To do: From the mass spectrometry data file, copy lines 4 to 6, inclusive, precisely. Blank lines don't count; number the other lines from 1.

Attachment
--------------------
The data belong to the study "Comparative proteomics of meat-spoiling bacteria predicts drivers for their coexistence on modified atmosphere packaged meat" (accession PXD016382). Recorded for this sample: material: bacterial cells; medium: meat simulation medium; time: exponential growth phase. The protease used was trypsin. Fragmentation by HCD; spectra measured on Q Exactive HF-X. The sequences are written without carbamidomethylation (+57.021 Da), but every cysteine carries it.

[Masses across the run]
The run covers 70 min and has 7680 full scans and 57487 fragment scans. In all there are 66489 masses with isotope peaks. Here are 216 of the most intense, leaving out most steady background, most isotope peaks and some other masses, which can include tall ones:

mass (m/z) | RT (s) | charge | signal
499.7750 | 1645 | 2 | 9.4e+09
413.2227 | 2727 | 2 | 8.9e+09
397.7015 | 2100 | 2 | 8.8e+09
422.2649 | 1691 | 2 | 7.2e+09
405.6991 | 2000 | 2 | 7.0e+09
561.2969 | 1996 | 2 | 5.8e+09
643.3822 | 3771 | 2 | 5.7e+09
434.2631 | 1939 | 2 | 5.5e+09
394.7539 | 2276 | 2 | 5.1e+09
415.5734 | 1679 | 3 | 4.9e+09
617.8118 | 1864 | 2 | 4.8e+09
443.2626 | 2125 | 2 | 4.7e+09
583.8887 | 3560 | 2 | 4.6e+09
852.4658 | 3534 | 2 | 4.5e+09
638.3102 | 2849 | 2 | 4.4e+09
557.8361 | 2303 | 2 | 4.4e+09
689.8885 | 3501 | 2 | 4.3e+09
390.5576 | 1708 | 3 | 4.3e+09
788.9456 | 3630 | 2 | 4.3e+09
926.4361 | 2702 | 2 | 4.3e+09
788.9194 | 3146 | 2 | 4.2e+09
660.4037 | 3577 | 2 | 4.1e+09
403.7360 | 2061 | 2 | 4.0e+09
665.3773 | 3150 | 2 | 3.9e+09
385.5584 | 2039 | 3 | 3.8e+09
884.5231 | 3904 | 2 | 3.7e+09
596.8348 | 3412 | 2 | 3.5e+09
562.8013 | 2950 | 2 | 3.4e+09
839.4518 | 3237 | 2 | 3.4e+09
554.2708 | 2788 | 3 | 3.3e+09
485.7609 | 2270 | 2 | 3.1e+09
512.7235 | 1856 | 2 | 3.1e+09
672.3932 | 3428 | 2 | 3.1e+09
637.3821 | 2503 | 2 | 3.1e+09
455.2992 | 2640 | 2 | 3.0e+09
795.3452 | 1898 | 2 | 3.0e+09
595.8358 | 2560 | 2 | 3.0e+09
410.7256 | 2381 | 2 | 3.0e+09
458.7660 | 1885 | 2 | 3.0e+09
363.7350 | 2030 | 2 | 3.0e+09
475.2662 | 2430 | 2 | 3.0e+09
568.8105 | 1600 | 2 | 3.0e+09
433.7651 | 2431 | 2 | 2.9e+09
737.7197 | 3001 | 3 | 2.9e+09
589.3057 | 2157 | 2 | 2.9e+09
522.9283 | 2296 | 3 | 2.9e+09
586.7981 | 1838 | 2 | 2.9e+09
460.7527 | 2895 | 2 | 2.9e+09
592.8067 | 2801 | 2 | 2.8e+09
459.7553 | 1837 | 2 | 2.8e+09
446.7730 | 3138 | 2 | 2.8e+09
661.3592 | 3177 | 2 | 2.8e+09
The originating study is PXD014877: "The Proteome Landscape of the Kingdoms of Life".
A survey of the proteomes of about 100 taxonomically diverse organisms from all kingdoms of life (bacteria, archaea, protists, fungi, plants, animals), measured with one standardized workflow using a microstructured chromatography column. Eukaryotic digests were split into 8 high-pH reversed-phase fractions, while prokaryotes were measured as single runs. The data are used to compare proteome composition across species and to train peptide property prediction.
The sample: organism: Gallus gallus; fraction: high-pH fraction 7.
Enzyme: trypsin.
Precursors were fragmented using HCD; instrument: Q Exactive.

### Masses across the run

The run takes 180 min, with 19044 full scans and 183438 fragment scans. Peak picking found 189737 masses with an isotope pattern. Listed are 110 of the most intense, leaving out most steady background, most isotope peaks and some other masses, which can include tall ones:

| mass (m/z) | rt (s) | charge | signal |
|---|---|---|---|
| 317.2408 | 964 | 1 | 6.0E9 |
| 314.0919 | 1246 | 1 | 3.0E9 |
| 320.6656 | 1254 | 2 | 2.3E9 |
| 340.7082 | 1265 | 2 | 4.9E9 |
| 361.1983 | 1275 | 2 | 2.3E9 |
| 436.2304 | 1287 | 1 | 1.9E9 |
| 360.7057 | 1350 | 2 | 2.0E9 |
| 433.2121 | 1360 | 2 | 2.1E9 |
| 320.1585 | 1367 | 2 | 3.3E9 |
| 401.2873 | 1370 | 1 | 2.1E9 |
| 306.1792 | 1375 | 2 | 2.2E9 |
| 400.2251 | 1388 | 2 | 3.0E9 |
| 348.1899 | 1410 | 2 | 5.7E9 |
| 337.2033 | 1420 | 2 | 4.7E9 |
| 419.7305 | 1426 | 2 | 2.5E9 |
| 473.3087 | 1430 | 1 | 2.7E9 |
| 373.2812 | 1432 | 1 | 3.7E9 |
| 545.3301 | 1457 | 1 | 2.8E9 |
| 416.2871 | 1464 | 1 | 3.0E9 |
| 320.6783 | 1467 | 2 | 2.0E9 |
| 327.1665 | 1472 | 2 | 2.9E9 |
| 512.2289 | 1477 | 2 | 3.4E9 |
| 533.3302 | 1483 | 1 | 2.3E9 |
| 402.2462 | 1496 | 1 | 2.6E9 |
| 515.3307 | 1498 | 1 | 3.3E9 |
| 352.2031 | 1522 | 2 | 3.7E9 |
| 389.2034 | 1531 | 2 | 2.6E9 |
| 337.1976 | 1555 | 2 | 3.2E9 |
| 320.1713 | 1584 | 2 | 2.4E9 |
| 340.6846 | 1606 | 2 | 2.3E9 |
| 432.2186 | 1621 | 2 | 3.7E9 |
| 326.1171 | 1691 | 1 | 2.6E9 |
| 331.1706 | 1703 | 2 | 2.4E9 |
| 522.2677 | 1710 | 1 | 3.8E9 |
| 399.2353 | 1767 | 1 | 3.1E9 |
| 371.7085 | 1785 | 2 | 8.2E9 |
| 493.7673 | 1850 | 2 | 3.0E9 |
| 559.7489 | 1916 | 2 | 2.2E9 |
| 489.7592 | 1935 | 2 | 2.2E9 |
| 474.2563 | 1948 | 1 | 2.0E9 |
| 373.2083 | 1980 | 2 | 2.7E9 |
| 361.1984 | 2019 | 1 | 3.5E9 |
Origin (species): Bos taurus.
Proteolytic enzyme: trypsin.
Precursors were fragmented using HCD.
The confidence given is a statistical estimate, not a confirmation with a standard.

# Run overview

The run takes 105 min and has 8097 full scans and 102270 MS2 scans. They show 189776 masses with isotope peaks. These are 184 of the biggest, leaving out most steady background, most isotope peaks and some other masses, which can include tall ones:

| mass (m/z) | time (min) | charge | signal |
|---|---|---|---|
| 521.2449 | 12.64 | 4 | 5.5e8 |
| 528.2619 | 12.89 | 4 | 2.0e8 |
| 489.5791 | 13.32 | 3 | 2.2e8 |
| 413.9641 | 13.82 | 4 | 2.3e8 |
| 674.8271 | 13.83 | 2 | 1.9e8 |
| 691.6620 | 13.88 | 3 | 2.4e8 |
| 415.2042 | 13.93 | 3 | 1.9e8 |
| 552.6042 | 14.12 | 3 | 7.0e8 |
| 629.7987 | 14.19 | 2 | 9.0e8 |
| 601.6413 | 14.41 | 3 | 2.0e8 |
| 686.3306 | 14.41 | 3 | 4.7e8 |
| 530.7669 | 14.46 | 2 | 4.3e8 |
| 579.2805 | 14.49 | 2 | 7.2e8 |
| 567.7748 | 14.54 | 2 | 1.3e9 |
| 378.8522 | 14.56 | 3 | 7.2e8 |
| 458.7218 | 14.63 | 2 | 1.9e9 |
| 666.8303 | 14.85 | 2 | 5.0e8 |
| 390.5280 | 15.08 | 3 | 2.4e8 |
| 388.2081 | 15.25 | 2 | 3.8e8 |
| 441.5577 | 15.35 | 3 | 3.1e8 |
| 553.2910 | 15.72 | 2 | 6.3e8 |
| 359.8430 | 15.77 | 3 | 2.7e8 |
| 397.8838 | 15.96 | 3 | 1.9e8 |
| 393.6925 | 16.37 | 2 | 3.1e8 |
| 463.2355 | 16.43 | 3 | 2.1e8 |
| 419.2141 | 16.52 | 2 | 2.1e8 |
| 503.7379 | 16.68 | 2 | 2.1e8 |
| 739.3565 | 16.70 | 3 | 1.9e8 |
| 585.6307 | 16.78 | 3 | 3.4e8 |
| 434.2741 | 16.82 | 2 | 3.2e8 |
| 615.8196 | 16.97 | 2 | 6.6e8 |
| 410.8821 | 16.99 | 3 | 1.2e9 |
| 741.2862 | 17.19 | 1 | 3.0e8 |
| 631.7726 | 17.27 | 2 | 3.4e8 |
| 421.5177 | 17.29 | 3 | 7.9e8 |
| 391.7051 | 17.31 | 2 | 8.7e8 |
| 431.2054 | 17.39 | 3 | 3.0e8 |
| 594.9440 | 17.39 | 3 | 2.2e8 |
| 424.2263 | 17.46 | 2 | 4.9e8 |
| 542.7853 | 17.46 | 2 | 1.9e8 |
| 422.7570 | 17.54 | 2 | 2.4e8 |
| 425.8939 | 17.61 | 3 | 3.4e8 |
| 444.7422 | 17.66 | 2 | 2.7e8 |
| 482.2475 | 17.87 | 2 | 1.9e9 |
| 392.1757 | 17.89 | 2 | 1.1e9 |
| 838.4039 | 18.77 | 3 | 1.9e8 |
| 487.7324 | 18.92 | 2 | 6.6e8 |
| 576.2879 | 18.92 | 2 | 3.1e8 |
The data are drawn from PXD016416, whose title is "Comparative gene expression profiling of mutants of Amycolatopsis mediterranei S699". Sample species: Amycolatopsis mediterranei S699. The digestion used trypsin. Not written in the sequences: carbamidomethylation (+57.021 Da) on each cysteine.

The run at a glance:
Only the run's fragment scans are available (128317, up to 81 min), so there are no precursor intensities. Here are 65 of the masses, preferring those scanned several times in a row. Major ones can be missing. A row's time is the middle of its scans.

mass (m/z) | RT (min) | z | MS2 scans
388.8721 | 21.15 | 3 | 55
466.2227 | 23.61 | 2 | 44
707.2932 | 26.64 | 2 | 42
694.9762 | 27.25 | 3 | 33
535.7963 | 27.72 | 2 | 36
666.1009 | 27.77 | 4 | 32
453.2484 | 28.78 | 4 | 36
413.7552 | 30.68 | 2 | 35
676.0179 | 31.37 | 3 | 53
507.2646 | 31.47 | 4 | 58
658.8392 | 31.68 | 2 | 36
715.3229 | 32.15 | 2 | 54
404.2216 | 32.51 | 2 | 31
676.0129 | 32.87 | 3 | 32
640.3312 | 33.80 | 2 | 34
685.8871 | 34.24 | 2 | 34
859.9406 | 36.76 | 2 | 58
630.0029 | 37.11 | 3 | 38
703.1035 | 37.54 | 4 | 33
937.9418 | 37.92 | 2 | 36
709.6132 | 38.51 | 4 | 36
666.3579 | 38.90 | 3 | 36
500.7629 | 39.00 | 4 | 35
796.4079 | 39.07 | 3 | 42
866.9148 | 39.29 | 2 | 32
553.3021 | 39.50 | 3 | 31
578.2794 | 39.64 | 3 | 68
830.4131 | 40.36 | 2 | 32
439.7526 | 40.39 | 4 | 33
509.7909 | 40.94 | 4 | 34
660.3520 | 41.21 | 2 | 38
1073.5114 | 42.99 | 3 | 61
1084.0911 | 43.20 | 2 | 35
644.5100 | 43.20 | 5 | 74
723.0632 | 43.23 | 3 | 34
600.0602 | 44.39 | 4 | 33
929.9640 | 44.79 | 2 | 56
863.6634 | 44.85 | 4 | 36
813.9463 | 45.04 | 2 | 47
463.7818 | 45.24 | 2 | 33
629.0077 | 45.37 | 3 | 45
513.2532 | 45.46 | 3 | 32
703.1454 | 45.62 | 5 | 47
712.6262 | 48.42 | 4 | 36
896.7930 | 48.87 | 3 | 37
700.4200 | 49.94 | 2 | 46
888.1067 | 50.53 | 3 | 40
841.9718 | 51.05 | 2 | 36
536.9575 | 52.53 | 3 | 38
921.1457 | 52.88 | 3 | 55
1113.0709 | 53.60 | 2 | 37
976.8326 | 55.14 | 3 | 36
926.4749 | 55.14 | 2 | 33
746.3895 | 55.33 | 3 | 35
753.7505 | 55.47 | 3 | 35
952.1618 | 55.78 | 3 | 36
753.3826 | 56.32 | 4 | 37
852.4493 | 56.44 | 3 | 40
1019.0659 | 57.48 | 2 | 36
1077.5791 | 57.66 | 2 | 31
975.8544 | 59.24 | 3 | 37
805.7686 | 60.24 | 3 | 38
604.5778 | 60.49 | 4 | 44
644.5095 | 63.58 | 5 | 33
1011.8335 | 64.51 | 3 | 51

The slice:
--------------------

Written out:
mass (m/z) | RT (s) | charge | signal
499.7750 | 1645 | 2 | 9.4e+09
413.2227 | 2727 | 2 | 8.9e+09